So I would translate your example as, “Please be aware that we are asking your indulgence (asking you to allow us) to be closed on Friday," which sounds much polite than just saying "we will be closed on Friday."
 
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healer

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スタッフの指示に従っていただけないご利用者様にはお帰りいただく場合がございます
Is 従って in 従っていただけない the て-form したがる for the meaning of "to wish (to do); to desire; to want; to be ready; to be eager"?
Does スタッフの指示に従っていただけない qualifies ご利用者様?
Does 場合がございます mean "it is the case."
Does the whole sentence mean "Those users who aren't ready for the staff's instructions please return."?
 

bentenmusume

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Is 従って in 従っていただけない the て-form したがる for the meaning of "to wish (to do); to desire; to want; to be ready; to be eager"?
No, it's the verb 従う, meaning "obey" or "follow":

したがる (which is technically the -がる form of したい and not a unique verb in itself) is never written with that kanji (or any kanji, really).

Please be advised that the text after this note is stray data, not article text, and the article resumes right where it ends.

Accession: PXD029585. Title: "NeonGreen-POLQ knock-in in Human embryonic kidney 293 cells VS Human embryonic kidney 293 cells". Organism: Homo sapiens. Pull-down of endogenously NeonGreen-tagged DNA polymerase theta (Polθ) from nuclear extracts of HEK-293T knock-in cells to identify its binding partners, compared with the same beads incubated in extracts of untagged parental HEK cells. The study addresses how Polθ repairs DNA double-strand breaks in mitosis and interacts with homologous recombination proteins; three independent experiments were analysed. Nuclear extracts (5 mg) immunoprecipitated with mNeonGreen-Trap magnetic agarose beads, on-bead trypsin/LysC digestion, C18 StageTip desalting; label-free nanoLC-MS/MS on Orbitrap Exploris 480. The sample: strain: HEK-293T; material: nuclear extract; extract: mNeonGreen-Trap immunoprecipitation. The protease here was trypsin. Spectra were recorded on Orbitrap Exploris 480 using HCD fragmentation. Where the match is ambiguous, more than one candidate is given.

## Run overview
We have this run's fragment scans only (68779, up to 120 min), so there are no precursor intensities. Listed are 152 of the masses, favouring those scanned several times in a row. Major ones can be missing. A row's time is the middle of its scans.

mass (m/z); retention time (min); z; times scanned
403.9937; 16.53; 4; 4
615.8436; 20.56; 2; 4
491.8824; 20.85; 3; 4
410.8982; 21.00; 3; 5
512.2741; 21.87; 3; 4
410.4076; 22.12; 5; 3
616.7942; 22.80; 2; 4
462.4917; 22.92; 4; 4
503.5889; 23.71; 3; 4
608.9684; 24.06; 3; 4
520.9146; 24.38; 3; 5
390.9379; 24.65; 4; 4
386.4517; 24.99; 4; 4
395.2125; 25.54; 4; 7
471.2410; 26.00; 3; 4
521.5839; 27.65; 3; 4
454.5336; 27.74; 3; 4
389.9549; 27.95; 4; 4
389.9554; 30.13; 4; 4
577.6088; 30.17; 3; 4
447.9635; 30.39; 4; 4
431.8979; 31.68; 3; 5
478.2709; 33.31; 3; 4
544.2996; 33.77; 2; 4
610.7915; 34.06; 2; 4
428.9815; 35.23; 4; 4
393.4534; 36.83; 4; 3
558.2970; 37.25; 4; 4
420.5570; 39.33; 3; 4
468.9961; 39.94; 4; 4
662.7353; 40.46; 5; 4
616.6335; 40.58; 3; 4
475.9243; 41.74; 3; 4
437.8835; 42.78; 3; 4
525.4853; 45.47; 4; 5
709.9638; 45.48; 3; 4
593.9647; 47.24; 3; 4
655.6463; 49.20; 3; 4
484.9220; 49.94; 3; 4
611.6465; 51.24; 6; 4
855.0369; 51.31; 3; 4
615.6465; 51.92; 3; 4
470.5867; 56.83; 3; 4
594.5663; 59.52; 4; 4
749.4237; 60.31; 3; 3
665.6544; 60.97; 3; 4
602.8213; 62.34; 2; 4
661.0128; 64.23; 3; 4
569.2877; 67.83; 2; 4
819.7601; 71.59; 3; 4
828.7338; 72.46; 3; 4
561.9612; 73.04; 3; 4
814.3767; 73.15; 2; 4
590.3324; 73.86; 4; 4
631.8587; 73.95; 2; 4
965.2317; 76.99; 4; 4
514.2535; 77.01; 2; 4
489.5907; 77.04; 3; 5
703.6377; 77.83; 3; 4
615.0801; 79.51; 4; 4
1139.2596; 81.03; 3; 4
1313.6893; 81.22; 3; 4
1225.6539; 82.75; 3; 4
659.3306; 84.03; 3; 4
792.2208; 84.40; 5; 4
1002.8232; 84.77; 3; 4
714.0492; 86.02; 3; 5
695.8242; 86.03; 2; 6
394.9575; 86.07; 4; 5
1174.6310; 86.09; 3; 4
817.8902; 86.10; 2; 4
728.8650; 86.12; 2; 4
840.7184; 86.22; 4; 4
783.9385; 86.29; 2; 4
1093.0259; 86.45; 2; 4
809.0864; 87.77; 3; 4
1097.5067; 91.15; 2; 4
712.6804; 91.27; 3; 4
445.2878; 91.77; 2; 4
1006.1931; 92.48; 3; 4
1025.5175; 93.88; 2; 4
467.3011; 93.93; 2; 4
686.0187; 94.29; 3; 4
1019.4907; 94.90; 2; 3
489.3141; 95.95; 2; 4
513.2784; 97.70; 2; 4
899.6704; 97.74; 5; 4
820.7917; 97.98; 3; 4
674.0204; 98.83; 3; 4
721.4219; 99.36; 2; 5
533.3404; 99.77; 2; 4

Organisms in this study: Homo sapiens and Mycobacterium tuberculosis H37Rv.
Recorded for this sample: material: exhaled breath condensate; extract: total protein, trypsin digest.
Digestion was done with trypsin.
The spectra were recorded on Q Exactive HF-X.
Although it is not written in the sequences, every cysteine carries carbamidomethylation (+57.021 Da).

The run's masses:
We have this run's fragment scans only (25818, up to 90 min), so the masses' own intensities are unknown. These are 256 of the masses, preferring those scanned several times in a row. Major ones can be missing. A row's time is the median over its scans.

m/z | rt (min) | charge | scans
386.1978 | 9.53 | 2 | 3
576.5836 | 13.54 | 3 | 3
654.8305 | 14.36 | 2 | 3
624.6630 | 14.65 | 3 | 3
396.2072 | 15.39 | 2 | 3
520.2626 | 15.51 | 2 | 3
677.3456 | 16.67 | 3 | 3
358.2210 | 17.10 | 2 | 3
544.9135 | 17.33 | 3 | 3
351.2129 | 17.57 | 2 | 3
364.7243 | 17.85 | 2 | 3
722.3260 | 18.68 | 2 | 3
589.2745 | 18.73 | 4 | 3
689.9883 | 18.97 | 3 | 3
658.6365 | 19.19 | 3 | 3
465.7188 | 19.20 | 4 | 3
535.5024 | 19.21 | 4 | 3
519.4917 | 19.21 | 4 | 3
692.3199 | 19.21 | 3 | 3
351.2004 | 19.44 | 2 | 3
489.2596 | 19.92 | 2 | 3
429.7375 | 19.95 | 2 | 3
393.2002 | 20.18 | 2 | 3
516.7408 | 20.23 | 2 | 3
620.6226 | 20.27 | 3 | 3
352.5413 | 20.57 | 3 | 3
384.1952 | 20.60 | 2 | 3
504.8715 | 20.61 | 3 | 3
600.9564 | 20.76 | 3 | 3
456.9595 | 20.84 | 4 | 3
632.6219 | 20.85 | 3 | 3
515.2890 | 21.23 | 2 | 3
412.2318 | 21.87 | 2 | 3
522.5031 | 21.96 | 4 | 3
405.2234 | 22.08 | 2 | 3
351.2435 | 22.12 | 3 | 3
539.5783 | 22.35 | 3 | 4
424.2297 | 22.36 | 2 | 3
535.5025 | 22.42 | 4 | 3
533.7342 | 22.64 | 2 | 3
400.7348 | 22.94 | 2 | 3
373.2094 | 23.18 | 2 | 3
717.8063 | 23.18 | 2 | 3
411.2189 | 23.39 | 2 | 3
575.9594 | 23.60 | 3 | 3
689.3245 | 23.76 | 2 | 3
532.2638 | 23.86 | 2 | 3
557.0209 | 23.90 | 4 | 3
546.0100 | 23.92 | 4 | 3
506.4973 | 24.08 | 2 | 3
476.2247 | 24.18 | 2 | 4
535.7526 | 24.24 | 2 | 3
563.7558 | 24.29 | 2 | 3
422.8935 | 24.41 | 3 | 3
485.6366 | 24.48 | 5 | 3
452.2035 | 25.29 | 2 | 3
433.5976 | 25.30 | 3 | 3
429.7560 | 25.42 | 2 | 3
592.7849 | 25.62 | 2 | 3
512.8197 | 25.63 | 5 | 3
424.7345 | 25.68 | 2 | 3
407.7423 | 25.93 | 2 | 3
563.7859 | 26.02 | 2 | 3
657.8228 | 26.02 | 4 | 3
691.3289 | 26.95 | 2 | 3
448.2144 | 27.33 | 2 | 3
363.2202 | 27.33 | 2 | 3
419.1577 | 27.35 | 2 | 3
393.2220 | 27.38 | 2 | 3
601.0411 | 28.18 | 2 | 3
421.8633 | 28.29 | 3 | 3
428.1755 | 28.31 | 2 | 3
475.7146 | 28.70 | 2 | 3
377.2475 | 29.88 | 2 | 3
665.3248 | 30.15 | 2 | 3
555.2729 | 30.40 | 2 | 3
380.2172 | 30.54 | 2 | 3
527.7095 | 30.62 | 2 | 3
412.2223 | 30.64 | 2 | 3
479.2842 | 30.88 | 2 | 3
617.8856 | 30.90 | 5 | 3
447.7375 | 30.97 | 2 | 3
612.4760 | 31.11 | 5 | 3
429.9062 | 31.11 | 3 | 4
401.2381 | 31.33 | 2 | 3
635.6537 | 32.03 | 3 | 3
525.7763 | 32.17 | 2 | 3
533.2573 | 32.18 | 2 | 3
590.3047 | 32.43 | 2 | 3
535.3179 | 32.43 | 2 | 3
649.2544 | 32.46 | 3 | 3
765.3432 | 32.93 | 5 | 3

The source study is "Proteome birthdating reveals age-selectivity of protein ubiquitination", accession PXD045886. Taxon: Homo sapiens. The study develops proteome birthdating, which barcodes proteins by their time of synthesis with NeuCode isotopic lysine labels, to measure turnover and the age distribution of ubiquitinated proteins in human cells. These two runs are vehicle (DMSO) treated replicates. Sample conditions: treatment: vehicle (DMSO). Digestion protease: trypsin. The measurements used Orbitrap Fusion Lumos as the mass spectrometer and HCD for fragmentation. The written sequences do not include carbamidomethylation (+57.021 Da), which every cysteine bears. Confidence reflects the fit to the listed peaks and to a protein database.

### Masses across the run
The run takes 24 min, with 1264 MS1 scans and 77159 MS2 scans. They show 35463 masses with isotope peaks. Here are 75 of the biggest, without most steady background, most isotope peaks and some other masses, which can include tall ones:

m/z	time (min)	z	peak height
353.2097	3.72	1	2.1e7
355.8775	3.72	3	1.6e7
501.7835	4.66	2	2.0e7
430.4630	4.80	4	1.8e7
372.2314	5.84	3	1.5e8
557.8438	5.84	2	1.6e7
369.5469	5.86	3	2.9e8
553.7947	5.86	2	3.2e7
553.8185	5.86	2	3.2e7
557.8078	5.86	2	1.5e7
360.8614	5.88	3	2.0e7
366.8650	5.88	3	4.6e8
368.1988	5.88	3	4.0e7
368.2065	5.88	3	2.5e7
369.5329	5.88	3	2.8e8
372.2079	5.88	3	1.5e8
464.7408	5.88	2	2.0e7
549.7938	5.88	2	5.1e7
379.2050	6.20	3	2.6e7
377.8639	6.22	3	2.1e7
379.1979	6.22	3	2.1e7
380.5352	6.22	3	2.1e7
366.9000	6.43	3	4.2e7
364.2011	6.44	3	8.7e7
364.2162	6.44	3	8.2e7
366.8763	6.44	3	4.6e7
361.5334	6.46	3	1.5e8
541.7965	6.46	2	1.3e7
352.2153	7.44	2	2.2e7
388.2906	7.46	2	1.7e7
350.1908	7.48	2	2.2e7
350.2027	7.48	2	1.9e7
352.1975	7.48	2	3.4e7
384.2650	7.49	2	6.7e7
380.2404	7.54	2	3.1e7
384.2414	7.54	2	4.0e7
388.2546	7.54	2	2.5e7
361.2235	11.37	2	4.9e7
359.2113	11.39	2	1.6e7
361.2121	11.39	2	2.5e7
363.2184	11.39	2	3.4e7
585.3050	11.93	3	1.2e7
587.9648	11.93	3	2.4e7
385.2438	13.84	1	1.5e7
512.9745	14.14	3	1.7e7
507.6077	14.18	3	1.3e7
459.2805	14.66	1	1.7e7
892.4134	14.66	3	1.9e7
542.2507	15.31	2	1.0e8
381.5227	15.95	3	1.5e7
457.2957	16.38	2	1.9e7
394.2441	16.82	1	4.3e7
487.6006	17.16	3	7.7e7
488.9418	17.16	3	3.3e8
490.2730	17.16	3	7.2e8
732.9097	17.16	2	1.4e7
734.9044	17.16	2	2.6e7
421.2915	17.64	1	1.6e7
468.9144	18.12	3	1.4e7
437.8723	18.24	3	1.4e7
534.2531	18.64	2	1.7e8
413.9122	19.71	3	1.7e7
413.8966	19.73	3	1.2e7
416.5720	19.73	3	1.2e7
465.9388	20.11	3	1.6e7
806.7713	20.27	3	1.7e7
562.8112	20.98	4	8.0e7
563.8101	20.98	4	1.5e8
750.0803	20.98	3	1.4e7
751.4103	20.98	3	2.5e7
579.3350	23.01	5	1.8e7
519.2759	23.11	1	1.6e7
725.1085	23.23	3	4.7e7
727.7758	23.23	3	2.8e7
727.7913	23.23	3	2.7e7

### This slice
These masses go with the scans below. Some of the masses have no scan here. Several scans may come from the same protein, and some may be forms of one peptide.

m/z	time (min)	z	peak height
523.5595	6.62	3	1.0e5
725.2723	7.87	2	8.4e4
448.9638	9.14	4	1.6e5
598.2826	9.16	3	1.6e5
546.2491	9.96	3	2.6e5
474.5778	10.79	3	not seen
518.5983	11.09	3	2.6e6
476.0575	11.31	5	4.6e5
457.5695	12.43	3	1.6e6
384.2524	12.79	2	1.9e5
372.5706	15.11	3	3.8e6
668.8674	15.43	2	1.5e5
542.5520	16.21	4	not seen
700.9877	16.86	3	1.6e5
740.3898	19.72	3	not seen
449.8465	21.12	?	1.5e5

Does スタッフの指示に従っていただけない qualifies ご利用者様?
Yes.

Does 場合がございます mean "it is the case."
That would be 場合でございます (or 場合です).

This is 場合ございます (i.e. 場合があります), so it means "There are cases" (or "There may be times...")

Does the whole sentence mean "Those users who aren't ready for the staff's instructions please return."?
No. Care to take another stab at it after my explanations above?
 

healer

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Thanks a lot! You're a gentleman and a scholar.
Care to take another stab
There are cases that we go back to the users who do not follow the staff's instructions.

I take a stab at doing it but I'm not confident.
 

Toritoribe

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There are cases that we go back to the users who do not follow the staff's instructions.

I take a stab at doing it but I'm not confident.
You misinterpreted the agent of 帰る. The subject of お帰りいただく, i.e. "we" is the recipient of favor, not the agent of the action.

By the way, I already explained about the agent in the expression "お + masu stem of verbs + いただく". (には is the topicalization of に.)

The agent is indicated by に in this expression (e.g. お客様お試しいただく).
 

healer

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Thanks for further explaining to me.

I struggle trying to understand.

I guess if お客様お試しいただく means "customers try", then
スタッフの指示に従っていただけないご利用者様にはお帰りいただく場合がございます could mean
"The users who do not follow the staff's instructions go back."